Have you ever found yourself wanting to start a new knitting project, but not being able to find a pattern that is quite what you want? Well, instead of settling for something that's close, why not make up your own pattern? Some projects are perfect for allowing a knitter to express his or her own creative vision. A shawl is just such a project. The basic construction of shawls doesn't much change, so all you have to do is decide what design elements you want to include on your shawl. Designing your own shawl allows you to choose the exact yarn you want, and the exact size of shawl you want, with everything done according to your chosen specifications.
Do you want a light, wispy, lacy shawl? Or a big, thick shawl for hunkering down on the couch on a cold night? When you take charge of the design, you get precisely the shawl you'd prefer.
There are really only a few basic shapes for shawls: rectangular, semi-circle, heart-shaped, triangle. The first step, then, is to decide what shape you want your shawl to be. For any shawl shape, you can find numerous patterns to give you an idea of the basics for constructing the shawl. You don't need to reinvent the wheel when it comes to construction.
Where you get to play around, then, is when it comes to determining what your finished fabric will look like. Shawls can be a great vehicle for a beautiful lace pattern as they're such a wide expanse of fabric. Because of this, you can mix and match different lace patterns as you like. For example you could knit a seashell lace section followed by a block of a wave lace, and finished with another seashell section. When you're in charge of how many stitches you start with, you can translate any design element into your project by making sure your stitch count will work with the required multiples. If your design element repeat is 10 stitches long over 6 rows, you can calculate either how wide and long you want a rectangular scarf to be or how many stitches you should begin a triangle shawl with.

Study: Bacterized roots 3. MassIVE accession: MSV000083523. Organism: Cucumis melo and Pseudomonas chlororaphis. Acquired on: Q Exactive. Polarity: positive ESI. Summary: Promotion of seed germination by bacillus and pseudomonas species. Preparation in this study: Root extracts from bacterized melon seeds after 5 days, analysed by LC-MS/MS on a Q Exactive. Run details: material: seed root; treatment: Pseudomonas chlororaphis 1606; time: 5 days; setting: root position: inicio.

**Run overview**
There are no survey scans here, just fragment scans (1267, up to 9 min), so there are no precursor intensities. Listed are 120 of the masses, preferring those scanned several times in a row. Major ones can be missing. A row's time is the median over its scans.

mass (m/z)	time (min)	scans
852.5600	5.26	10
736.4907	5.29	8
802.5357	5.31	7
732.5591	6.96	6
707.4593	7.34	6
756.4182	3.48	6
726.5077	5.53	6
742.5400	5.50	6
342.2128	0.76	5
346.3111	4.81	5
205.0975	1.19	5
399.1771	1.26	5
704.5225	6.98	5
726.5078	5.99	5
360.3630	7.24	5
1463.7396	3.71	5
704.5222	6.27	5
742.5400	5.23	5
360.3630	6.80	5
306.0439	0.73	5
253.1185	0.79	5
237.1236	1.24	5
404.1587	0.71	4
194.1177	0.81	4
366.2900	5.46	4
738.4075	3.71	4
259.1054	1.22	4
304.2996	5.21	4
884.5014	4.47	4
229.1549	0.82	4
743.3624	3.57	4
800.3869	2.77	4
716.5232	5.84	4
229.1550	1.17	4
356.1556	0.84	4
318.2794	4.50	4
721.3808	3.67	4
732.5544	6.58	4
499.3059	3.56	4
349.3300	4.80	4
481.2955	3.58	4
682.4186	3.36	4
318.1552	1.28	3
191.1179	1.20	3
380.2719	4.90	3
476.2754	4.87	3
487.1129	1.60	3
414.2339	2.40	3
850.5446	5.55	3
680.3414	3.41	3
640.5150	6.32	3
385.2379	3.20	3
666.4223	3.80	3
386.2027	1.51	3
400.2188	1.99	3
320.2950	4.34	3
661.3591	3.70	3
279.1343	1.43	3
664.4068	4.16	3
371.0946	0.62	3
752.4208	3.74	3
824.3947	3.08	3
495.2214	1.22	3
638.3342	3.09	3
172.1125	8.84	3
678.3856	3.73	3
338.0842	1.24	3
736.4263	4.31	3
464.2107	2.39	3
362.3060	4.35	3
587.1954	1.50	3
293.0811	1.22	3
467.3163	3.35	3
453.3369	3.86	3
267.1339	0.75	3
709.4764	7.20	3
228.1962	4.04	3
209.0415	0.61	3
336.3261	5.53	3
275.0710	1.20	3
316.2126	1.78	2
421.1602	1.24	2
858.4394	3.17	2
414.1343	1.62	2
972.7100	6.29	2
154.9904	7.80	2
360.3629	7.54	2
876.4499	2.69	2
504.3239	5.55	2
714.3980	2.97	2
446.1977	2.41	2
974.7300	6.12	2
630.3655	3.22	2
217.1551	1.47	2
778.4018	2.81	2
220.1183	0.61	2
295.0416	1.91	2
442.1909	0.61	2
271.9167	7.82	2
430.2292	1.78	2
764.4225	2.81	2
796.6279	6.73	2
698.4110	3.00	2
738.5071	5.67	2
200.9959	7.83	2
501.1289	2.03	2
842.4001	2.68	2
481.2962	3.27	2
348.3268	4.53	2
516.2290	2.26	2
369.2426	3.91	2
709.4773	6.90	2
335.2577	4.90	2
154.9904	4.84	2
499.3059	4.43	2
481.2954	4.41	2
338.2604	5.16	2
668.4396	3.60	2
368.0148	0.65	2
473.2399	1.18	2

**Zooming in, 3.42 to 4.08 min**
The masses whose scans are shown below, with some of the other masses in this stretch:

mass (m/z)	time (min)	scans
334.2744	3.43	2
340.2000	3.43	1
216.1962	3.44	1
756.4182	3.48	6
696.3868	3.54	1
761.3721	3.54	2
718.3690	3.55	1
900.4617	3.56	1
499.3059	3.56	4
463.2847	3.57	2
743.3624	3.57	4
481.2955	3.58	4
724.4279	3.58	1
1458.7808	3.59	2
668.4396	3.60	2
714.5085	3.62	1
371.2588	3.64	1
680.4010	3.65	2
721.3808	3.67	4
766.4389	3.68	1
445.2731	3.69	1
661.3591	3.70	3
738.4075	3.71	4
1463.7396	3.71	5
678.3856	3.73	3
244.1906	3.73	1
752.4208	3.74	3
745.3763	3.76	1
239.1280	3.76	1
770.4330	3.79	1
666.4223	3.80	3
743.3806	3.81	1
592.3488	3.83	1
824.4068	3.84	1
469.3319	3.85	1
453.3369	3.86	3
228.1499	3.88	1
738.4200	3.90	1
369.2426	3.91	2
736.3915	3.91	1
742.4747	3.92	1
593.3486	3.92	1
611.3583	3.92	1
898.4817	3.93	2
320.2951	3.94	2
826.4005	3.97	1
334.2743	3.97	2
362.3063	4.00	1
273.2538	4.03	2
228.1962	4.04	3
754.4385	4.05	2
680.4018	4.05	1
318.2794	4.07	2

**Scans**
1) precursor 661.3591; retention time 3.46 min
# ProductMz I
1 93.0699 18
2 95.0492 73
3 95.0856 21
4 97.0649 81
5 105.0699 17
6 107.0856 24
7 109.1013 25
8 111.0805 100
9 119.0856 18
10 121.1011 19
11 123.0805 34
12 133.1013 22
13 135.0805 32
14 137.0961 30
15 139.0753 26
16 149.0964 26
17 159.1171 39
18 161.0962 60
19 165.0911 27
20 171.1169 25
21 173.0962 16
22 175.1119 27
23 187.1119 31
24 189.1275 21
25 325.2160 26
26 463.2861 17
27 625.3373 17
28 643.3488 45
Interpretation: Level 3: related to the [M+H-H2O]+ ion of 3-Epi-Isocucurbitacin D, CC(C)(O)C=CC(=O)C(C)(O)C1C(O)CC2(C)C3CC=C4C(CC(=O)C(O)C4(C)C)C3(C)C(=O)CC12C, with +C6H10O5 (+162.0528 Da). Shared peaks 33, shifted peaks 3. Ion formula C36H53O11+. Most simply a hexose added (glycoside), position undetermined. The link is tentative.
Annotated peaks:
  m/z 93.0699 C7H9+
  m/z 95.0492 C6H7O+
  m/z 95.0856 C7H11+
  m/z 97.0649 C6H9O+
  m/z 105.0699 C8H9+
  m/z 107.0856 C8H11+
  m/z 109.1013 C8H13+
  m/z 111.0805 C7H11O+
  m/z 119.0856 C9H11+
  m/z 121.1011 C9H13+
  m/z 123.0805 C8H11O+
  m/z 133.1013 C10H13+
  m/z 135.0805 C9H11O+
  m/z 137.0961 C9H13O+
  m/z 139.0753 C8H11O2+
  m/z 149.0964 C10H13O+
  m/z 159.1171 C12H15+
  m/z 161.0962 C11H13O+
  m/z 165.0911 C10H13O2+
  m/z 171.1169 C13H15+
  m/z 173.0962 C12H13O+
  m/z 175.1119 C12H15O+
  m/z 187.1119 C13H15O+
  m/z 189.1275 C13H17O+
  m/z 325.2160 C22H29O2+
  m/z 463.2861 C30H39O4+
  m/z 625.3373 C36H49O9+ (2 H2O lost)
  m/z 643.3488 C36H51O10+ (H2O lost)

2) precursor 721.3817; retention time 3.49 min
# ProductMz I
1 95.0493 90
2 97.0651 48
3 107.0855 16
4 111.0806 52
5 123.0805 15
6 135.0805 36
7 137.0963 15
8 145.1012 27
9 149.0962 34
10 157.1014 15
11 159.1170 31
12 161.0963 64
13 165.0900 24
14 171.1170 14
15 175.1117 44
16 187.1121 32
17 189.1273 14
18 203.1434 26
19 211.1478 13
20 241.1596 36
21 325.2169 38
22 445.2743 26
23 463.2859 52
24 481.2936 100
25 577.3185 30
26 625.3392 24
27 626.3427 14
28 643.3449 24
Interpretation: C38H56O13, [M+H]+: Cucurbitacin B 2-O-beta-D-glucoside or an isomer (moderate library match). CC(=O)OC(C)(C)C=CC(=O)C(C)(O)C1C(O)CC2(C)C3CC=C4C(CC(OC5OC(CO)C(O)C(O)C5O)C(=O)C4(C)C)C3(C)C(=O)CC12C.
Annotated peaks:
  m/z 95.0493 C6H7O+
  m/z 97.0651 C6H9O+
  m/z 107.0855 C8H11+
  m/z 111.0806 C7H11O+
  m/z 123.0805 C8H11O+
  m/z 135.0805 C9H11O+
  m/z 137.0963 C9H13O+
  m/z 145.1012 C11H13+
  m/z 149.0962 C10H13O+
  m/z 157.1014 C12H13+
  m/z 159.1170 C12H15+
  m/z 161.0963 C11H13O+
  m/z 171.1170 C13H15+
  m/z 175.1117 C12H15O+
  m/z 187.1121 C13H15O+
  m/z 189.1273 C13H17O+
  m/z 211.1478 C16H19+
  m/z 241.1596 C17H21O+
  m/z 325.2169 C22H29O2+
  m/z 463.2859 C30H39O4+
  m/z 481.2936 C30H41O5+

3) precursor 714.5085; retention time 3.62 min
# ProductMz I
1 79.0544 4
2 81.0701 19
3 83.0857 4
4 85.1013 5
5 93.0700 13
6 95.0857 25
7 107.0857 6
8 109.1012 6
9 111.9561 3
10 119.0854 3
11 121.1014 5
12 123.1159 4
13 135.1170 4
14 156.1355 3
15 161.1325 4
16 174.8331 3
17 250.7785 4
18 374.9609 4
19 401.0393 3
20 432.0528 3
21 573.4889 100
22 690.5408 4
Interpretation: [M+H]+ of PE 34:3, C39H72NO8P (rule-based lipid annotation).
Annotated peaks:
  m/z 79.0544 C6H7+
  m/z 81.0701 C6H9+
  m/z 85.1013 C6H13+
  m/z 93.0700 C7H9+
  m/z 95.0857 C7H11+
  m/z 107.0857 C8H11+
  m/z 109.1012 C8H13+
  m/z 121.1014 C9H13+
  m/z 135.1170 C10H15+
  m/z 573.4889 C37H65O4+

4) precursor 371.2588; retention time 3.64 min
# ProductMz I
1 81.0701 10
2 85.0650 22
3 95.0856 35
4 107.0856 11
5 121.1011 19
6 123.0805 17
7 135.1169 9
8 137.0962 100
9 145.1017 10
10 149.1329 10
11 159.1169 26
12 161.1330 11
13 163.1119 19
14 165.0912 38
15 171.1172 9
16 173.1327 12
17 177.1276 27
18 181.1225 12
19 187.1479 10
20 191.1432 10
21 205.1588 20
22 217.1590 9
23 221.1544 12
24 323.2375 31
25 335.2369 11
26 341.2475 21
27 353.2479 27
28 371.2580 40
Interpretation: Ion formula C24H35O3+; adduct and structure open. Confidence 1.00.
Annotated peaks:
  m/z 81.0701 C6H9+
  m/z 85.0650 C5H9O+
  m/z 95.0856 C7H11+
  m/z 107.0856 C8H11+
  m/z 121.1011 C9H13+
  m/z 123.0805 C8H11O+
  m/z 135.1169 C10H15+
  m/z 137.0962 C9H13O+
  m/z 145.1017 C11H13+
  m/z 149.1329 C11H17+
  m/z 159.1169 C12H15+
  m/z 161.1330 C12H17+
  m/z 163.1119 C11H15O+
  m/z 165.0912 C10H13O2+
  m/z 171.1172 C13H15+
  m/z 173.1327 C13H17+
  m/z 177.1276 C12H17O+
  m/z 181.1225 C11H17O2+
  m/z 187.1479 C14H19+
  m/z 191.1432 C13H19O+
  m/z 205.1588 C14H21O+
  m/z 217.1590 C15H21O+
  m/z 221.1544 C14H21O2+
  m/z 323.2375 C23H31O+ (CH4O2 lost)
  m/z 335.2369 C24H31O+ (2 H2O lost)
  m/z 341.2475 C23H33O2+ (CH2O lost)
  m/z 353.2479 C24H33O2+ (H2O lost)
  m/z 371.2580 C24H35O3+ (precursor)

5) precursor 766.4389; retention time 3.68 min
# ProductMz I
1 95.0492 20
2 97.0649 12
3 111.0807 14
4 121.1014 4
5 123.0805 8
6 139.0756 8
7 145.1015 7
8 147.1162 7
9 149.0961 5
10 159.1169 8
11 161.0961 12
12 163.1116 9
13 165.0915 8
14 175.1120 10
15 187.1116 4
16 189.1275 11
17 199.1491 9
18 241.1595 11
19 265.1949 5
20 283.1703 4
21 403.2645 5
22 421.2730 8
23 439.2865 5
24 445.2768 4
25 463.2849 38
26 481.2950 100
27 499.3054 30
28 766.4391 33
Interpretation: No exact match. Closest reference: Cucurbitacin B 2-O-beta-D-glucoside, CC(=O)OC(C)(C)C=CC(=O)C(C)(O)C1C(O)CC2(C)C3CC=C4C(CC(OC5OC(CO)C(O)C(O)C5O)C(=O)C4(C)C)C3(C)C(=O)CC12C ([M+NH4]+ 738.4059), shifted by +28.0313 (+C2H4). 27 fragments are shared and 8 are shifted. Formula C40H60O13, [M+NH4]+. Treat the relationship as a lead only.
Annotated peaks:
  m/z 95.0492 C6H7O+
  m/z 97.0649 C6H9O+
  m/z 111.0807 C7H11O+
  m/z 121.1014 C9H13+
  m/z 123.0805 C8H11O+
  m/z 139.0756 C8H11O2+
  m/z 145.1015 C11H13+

You can also play with edging. There are dozens of types of ruffles or fluted edges you can add to the bottom of your shawl. When I made a shawl for my sister, I added a bell ruffle to the bottom edge, giving the shawl a more completed look. Though I will confess, a bell ruffle adds a lot of stitches to an already long edge, so binding off did take a long time. But it was worth it.
Don't forget, there's a top edge, as well. On a triangular or semi-circle shawl, you can add a collar at the section of the top edge that will go around your neck. Or consider pockets for a cold-weather shawl. Or add a floret detail to mimic a broach. The design possibilities are limited only by your imagination. What would your designed-just-for-you shawl look like?